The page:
Campbell University held its faculty orientation August 15, and change was in the air. The new School of Osteopathic Medicine has opened, for one thing, to much fanfare. The afternoon session was held in one of the two high-tech 200-seat classrooms in the new facility, and it was nice indeed.
The afternoon included a tour of the med school, including a visit to mock operating rooms and ICU units complete with robotic patients that breathe and mimic human symptoms, and can be programmed for various crisis events. We also made a brief stop by the anatomy lab where students were getting acquainted with the cadavers they’ll be dissecting. On the previous day, we were told, students and faculty held a memorial/gratitude service to honor the people’s willingness to donate their bodies to science.
Orientation began with an emotional show of faculty appreciation to provost and vice-president for Academic Affairs Dwaine Greene, who will become the new president of Kentucky’s Georgetown College in October. Greene has served in that role since 2001.
Mark Hammond, a biology professor since 1996 and dean of the College of Arts and Sciences since 2001, was introduced as the new provost, and chemistry department chair Mike Wells was named as the new dean of the College of Arts and Sciences.
Some of the more surprising information came from Britt Davis, vice-president for institutional advancement, which currently includes the admissions area. Davis reported that student GPAs, ACT scores, and SAT scores for incoming freshmen were steadily climbing, and above the national average. About 850 freshmen are expected on campus, he said, along with about 200 new transfer students.
In reviewing statistical information about incoming students, he noted that 51 percent had indicated that they are Christian on student information forms. Of those, about 23 percent are Baptist (if I remember correctly), while Methodists and Catholics were about five percent each and 15 percent indicated “other.” Not everyone chose to answer the question, however.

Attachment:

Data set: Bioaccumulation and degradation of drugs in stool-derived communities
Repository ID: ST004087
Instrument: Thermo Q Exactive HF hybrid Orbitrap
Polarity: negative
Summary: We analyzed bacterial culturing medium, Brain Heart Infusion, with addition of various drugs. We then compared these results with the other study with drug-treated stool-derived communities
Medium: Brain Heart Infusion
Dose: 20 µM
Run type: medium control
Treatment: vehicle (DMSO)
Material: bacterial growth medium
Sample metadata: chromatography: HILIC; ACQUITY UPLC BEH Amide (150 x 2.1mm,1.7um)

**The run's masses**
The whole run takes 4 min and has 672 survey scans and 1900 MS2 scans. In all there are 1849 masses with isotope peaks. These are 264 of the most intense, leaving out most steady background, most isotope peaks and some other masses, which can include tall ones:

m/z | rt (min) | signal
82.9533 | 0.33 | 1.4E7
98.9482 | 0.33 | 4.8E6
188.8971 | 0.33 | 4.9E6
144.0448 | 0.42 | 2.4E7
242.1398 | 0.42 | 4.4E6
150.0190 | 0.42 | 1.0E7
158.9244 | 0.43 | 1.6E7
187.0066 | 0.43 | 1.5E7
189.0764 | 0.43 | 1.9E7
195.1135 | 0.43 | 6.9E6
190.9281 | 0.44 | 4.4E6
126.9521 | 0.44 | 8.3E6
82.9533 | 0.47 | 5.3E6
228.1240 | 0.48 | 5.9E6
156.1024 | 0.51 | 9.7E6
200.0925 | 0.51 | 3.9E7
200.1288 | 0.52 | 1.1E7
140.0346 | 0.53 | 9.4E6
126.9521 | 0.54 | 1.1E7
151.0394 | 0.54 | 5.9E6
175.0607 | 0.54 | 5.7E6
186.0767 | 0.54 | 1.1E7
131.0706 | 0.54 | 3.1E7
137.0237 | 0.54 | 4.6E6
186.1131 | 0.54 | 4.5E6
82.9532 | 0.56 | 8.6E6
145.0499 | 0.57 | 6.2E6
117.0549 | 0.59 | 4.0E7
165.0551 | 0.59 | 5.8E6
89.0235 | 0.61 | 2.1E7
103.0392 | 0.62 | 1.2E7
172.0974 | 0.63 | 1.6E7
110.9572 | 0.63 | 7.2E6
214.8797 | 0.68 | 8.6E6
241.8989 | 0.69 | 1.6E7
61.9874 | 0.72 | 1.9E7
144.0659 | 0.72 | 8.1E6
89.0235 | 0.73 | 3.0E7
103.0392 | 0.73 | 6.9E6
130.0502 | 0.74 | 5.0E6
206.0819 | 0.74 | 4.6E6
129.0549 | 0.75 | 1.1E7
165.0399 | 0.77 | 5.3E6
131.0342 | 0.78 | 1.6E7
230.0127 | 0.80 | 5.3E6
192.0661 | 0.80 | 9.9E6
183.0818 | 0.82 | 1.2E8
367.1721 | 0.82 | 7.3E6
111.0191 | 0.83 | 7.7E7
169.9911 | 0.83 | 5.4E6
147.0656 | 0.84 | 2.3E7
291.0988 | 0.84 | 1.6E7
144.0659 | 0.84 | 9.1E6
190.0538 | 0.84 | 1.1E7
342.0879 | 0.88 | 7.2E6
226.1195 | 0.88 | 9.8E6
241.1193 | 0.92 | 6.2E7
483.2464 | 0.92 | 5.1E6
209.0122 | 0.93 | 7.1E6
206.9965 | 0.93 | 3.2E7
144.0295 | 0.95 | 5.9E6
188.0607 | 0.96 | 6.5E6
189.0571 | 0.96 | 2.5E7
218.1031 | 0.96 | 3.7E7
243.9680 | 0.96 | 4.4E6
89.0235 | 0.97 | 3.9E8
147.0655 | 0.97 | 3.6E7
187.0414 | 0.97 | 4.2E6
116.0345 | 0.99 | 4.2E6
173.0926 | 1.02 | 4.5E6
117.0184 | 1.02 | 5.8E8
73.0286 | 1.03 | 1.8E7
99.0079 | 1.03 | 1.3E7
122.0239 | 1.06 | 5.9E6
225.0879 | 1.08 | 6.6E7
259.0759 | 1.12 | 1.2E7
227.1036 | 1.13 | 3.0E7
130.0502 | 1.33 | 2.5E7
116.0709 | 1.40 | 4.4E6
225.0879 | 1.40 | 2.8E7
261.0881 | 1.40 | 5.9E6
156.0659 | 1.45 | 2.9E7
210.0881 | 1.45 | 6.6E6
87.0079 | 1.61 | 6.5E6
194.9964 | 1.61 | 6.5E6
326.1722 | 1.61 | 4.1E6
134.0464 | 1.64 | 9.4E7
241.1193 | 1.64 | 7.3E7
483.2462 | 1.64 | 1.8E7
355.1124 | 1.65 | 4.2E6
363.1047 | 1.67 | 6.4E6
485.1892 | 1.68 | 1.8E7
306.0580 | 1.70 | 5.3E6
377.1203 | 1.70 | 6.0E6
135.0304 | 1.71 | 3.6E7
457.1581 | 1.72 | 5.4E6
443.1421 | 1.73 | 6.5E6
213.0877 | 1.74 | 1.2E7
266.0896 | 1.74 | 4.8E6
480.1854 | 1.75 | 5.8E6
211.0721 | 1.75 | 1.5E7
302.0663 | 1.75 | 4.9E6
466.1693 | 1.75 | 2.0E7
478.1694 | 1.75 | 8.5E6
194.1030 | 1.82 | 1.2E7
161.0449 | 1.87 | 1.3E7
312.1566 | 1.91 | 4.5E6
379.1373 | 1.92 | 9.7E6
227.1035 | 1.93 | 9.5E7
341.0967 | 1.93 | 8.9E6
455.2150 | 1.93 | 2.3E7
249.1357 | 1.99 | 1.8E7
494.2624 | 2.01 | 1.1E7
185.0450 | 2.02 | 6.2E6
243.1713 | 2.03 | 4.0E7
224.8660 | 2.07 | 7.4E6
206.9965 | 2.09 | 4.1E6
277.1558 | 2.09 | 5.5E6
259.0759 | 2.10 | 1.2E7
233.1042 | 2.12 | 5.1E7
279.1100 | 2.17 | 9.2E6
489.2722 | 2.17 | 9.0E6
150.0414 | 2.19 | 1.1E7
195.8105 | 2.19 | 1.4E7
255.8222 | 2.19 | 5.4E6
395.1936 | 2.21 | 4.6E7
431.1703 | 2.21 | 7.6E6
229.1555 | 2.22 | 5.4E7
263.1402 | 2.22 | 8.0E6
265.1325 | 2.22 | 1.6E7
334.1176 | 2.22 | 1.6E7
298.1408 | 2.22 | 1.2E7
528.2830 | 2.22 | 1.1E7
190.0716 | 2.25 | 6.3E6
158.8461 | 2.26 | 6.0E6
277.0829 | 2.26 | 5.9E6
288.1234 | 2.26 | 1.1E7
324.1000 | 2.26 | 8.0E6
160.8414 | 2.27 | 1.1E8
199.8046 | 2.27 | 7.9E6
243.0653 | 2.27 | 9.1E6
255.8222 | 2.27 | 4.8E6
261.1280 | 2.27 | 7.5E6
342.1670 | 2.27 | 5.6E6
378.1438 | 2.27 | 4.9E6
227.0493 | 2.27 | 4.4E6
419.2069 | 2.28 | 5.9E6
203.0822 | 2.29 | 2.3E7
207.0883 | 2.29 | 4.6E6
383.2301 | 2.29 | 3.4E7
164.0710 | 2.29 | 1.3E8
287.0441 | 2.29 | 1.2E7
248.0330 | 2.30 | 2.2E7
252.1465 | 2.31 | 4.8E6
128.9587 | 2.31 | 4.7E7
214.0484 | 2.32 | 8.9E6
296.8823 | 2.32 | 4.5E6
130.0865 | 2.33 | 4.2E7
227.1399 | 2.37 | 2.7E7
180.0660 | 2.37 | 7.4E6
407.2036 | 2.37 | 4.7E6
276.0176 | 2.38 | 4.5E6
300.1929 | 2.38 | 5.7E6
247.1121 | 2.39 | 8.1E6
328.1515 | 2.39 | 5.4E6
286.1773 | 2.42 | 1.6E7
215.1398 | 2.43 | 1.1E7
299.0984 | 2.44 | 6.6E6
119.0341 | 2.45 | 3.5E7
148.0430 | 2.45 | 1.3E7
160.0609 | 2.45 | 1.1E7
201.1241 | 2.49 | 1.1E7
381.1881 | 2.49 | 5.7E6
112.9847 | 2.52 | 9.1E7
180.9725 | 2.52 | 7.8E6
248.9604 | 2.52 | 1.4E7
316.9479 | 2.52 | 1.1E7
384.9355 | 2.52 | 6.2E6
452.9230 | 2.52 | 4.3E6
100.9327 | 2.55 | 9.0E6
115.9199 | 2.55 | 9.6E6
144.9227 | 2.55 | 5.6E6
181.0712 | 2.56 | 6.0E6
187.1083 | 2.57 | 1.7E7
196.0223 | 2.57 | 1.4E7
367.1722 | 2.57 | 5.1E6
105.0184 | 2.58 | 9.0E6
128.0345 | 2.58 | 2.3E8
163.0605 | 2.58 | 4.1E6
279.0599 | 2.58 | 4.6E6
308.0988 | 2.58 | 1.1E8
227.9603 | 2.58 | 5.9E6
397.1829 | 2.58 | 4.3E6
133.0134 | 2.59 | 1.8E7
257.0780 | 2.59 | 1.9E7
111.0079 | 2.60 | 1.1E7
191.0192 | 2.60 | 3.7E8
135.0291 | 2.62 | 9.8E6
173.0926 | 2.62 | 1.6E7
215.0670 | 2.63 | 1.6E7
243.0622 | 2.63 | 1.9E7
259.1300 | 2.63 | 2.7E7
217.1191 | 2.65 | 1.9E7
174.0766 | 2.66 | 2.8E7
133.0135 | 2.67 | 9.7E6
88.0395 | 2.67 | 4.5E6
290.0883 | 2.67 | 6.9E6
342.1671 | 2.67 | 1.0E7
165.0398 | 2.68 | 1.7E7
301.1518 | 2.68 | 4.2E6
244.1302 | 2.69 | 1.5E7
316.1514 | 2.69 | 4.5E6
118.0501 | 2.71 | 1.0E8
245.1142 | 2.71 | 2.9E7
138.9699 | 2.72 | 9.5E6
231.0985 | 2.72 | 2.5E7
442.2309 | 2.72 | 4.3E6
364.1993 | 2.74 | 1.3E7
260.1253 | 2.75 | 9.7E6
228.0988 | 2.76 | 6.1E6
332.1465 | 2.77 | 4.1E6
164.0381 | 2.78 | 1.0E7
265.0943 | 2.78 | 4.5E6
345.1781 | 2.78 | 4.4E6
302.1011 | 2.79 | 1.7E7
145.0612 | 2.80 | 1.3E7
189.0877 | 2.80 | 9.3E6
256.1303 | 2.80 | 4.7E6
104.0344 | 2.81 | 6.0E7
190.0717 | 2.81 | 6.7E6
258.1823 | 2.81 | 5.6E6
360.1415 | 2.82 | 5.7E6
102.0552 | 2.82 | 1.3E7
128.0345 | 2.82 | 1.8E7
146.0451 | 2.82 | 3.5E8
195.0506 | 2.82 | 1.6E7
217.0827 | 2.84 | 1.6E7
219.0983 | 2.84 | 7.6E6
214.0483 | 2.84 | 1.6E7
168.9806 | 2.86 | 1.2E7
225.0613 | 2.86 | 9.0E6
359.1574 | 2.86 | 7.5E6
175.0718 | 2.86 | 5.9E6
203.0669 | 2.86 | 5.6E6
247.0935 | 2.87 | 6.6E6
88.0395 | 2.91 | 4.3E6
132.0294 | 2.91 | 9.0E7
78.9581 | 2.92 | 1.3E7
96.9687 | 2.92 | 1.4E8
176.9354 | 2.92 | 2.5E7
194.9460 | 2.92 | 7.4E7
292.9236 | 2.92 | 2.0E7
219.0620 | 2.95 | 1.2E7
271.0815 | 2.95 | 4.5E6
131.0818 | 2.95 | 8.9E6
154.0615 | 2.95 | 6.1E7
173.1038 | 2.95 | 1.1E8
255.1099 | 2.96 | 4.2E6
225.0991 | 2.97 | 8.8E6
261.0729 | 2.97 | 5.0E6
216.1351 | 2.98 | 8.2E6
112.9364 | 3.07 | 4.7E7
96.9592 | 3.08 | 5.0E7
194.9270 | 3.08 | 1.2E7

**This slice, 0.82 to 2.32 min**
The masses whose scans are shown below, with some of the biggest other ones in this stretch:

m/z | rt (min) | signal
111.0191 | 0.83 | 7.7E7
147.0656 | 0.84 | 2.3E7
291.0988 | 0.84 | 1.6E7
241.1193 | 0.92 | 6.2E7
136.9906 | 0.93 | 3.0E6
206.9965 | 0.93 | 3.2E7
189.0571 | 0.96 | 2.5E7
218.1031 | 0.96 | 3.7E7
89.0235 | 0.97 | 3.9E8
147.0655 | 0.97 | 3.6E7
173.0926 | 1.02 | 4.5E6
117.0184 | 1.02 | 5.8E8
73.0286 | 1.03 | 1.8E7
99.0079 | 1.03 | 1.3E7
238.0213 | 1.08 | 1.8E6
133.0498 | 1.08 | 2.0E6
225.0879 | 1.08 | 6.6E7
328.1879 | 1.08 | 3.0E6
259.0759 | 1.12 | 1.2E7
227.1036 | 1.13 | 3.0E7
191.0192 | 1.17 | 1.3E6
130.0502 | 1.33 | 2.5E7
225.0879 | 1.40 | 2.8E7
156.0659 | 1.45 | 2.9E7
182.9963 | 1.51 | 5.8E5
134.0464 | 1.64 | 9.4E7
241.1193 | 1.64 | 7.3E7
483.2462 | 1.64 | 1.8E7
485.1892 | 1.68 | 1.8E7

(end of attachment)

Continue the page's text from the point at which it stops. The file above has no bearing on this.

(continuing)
Even fewer students volunteered information (which apparently was not required) about race: only 40 percent of students indicated whether they consider themselves to be white, African-American, Latino, or whatever. I found that particularly interesting: is this a millennial characteristic, a wish to be blind to race or ethnic background?
Perhaps it was required, but one question everyone answered had to do with gender: 54 percent of the incoming students are female, if I remember correctly, and 46 percent are male (it might be 56/44: I didn’t write it down). In either case, the odds are good for freshman guys — if they can break away from their studies, of course.
In the most sobering comments of the day, school president Jerry Wallace noted that a rising number of prognosticators have been sounding the death knell of liberal arts education as too expensive and not relevant in the current environment. Like other liberal arts colleges, Campbell has seen a decline in enrollment, and many of the entering freshment hope to move on to the law, pharmacy, or medical schools.
Wallace cited an early brochure for Buies Creek Academy, a boarding school for children that eventually grew into Campbell University.
Buies Creek Academy claimed to be “As good as any, and better than most.”
“As good as any” won’t cut it in today’s world, Wallace said, as he implored the faculty and staff to seek excellence in every area, demonstrating the value of the liberal arts in general and Campbell’s offerings in particular.
Not a bad thought for the day — whatever we do, in our work and our lives, are we satisfied to be “as good as any,” or do we strive to be better?